Paul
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scalabro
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Post Thu. Jan. 15, 2015 9:09 am

Yea, that's the ticket!

Except, I wonder if a "Frankenstove" could be cobbled together out of several "Parts Stoves".

How about a Glenwood 8's front load door, fire pot and gas ring assembly mounted on an "Oak" chassis with one long can?

I'm talking LONG...till the point where breech temps are at BB/BH breech temps.

You could probably surpass a BB/BH radiative surface area this way, you just need the ceiling height!

chrisbuick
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Post Sat. Jan. 17, 2015 8:09 am

I have the Glenwood 50 in storage. I was considering extending the barrel if I ever get around to restoring it, but I think I may just leave it stock, since it would be more than large enough to heat any of my spaces.

Obviously, it's a big, costly project, and I have too many others.

Chris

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blrman07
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Post Sat. Jan. 17, 2015 8:20 am

scalabro wrote:Yea, that's the ticket!

Except, I wonder if a "Frankenstove" could be cobbled together out of several "Parts Stoves".

How about a Glenwood 8's front load door, fire pot and gas ring assembly mounted on an "Oak" chassis with one long can?

I'm talking LONG...till the point where breech temps are at BB/BH breech temps.

You could probably surpass a BB/BH radiative surface area this way, you just need the ceiling height!
One of the things that got "rediscovered" when forum members started experimenting with their stoves was a forgotten rule of thumb. For every unit of grate size you need 27 units of radiating surface. When you go way over that or way under it the performance drops off and you start running into problems. Stick with that 27-1 ratio and you'll do just fine.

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Post Sat. Jan. 17, 2015 10:04 am

blrman07 wrote:
scalabro wrote:Yea, that's the ticket!

Except, I wonder if a "Frankenstove" could be cobbled together out of several "Parts Stoves".

How about a Glenwood 8's front load door, fire pot and gas ring assembly mounted on an "Oak" chassis with one long can?

I'm talking LONG...till the point where breech temps are at BB/BH breech temps.

You could probably surpass a BB/BH radiative surface area this way, you just need the ceiling height!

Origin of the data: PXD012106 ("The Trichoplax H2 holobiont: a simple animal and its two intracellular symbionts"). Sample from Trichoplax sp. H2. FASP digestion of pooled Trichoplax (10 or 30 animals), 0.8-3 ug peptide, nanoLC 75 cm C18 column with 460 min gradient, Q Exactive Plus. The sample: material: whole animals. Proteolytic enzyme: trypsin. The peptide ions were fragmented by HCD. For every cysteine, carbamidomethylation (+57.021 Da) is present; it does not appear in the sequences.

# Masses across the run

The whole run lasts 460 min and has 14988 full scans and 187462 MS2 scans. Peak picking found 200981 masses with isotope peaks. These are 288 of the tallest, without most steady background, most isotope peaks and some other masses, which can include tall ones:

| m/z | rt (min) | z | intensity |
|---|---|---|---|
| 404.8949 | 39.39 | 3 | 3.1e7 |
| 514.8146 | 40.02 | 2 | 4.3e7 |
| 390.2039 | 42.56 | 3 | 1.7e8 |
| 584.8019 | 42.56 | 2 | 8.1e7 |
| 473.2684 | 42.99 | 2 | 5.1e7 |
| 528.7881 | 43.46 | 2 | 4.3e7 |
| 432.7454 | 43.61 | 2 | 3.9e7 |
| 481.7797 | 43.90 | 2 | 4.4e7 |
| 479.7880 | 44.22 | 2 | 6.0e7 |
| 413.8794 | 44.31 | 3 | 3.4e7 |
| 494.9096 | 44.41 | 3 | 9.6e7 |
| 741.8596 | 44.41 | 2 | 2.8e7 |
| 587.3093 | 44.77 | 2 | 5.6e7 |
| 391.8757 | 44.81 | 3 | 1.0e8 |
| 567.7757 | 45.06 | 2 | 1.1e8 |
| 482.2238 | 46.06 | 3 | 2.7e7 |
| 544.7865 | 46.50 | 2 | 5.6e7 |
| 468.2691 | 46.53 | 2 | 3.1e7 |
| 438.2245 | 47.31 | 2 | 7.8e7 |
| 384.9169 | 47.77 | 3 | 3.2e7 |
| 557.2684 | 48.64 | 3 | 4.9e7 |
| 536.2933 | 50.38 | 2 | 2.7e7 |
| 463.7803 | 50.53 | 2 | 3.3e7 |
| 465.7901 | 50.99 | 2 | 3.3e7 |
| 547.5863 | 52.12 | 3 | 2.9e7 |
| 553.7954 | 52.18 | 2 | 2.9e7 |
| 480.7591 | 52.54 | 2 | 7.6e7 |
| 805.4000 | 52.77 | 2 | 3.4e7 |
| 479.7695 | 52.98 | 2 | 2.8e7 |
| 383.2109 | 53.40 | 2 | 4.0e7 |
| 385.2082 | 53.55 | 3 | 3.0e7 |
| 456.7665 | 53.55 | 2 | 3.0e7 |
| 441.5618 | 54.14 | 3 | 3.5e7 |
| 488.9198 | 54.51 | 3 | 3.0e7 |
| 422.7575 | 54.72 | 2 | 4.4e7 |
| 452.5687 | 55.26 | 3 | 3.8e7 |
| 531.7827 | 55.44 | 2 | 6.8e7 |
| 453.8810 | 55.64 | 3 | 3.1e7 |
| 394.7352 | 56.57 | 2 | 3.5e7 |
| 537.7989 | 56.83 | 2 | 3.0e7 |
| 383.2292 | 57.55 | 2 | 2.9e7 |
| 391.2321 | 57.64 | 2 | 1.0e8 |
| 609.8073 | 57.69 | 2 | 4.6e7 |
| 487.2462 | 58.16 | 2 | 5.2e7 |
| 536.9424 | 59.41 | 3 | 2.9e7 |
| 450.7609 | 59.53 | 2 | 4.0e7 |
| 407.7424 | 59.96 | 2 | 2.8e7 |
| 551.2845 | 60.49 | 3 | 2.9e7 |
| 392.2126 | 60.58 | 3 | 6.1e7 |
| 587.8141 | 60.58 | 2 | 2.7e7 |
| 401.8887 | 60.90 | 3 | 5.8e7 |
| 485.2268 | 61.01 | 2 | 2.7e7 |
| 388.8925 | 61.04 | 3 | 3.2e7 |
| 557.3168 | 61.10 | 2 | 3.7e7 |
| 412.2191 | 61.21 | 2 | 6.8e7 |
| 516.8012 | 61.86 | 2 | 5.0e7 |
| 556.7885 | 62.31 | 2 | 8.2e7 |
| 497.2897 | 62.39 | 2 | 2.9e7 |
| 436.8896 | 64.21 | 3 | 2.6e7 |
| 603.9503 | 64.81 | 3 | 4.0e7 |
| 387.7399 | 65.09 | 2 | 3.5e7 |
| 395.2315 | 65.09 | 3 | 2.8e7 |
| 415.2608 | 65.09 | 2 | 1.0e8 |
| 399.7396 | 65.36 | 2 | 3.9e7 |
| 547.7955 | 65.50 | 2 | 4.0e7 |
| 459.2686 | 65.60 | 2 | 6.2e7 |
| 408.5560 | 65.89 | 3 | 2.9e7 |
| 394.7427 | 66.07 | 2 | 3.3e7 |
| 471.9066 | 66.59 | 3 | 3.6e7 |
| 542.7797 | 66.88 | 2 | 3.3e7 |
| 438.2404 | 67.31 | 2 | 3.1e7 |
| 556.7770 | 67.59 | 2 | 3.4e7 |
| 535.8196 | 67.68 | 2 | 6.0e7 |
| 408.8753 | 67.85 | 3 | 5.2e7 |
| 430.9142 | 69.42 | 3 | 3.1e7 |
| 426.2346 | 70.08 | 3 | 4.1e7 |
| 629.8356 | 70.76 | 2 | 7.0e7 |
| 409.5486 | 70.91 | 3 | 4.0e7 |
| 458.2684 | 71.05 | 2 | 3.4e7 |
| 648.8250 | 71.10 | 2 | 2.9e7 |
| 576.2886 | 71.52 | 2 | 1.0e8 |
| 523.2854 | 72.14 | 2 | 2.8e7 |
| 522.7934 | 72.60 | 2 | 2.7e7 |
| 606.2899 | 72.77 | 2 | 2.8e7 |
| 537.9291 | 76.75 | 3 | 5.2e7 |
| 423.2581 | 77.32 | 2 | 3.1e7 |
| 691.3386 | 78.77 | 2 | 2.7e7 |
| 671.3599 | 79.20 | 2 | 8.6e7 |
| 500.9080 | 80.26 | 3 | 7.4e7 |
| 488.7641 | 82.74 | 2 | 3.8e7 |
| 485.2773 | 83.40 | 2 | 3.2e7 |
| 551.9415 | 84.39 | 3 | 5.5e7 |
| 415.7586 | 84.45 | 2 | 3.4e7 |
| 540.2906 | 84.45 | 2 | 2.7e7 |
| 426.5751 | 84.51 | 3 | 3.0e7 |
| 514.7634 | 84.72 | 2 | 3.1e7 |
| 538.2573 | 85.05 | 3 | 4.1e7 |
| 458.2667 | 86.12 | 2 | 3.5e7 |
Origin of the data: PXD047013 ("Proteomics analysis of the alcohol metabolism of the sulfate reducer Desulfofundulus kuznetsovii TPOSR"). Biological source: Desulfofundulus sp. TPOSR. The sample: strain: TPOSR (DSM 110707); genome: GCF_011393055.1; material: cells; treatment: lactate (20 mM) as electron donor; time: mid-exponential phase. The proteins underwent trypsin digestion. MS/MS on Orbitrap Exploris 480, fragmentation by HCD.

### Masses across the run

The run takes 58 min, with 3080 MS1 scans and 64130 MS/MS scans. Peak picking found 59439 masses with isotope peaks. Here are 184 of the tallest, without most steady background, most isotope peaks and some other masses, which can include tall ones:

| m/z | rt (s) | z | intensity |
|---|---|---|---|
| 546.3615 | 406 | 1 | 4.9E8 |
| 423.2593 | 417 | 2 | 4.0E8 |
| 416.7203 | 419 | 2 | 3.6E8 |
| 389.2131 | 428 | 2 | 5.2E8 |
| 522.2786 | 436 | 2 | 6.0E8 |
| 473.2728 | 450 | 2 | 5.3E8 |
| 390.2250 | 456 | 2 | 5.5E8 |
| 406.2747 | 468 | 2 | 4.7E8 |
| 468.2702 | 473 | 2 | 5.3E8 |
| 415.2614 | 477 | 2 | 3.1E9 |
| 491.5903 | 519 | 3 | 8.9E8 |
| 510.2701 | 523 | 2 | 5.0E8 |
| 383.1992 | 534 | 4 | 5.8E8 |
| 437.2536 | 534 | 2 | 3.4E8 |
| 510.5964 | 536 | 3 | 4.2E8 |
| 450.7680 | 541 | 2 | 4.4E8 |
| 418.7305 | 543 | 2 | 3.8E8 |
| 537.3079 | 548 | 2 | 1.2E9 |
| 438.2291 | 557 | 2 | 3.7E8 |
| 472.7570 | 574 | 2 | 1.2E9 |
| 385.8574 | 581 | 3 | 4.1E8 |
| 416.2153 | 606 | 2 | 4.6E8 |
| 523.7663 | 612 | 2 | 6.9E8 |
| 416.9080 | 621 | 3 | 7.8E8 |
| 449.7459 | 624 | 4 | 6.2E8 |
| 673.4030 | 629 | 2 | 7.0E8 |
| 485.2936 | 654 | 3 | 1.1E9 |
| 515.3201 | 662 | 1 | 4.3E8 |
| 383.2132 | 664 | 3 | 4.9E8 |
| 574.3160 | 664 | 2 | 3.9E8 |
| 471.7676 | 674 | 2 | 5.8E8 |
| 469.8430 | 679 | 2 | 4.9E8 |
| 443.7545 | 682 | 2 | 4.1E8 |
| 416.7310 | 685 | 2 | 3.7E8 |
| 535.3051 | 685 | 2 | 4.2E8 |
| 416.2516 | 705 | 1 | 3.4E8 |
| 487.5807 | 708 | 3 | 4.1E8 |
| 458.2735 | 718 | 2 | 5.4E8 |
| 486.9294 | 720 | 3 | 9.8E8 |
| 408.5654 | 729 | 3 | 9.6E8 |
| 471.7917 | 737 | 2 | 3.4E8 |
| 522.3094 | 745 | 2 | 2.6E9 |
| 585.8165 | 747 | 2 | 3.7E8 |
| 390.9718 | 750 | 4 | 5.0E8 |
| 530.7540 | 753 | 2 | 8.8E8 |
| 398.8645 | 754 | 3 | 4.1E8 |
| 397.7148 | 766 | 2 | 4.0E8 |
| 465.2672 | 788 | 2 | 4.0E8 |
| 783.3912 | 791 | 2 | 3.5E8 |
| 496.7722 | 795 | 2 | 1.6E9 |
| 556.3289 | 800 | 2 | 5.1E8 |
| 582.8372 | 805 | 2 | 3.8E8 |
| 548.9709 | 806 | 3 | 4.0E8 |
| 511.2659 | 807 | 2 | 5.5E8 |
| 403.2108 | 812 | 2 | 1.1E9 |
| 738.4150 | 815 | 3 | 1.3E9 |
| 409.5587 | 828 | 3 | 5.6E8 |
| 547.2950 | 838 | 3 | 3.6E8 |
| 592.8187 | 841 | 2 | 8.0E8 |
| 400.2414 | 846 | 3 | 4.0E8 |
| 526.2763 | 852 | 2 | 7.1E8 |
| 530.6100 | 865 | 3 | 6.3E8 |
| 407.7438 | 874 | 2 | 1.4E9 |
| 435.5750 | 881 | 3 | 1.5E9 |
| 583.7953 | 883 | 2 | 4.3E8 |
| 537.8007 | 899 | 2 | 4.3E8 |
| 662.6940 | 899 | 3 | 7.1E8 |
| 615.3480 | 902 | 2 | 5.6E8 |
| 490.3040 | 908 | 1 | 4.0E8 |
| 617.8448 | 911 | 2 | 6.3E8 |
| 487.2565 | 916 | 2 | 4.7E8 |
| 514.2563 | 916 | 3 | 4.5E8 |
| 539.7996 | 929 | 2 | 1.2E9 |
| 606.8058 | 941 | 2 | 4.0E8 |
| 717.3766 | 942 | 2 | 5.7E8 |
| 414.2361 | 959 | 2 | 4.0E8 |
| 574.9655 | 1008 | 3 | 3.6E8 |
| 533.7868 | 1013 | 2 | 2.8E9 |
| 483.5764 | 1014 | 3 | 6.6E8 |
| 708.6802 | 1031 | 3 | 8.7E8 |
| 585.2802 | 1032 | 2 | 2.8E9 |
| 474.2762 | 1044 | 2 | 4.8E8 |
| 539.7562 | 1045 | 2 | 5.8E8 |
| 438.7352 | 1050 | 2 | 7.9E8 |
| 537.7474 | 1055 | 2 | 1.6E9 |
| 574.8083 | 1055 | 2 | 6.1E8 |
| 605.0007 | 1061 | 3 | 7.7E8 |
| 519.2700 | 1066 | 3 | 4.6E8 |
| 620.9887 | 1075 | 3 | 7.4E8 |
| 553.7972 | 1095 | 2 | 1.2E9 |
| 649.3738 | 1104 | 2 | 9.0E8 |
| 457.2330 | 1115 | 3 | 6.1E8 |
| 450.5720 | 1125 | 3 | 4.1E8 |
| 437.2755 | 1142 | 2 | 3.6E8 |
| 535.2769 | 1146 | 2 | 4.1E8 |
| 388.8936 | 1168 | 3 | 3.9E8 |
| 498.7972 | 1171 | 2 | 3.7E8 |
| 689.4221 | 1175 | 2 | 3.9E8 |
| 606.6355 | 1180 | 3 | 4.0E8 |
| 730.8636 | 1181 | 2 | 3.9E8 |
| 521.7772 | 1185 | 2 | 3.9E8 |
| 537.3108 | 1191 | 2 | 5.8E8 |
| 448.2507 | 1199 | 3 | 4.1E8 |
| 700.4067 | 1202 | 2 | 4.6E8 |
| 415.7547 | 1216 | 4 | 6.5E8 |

One of the things that got "rediscovered" when forum members started experimenting with their stoves was a forgotten rule of thumb. For every unit of grate size you need 27 units of radiating surface. When you go way over that or way under it the performance drops off and you start running into problems. Stick with that 27-1 ratio and you'll do just fine.
Rev,
So how does that 27:1 ratio square with stoves that have barrel extensions ?

I stood next to the Round Oak E24 in the picture I posted above and it is impressive how much volume of heat it is throwing off in all directions, from top to bottom. The stove was not working hard, but I could only take being within 6 feet of the beast for couple of minutes at a time. Ok, that one was burning wood, but does that 27:1 only work for coal ?

If the extensions reduce performance, why would the stove manufacturers, who knew the ins and outs of these designs so well, sell them ?

Paul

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scalabro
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Post Sat. Jan. 17, 2015 11:59 am

I thought that this ratio is for a Baseburner/heater.

For a direct draft "Oak Stove" it's my opinion that the barrel length is only limited by maybe three things,

1). Ceiling height.
2). Chimney type and point of stove pipe entry into said chimney.
3). The point where the gasses transfer heat to the point where sufficient draft for lower ambient pressures and warmer OAT's become an issue.

There is a picture on the forum somwhere that shows Oak stoves being used in a Civil war mess hall I believe. The barrels are almost to the top of the huge hall.

Sunny Boy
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Post Sat. Jan. 17, 2015 12:14 pm

27:1 would work out better for a base heater.

For an Oak with a 24 inch firepot, like that Round Oak I mentioned, with it's grate size likely about 20 inches that's about 2 square feet. At 27:1, the barrel on that 24 inch Oak would be over 8 feet high. :shock:

Paul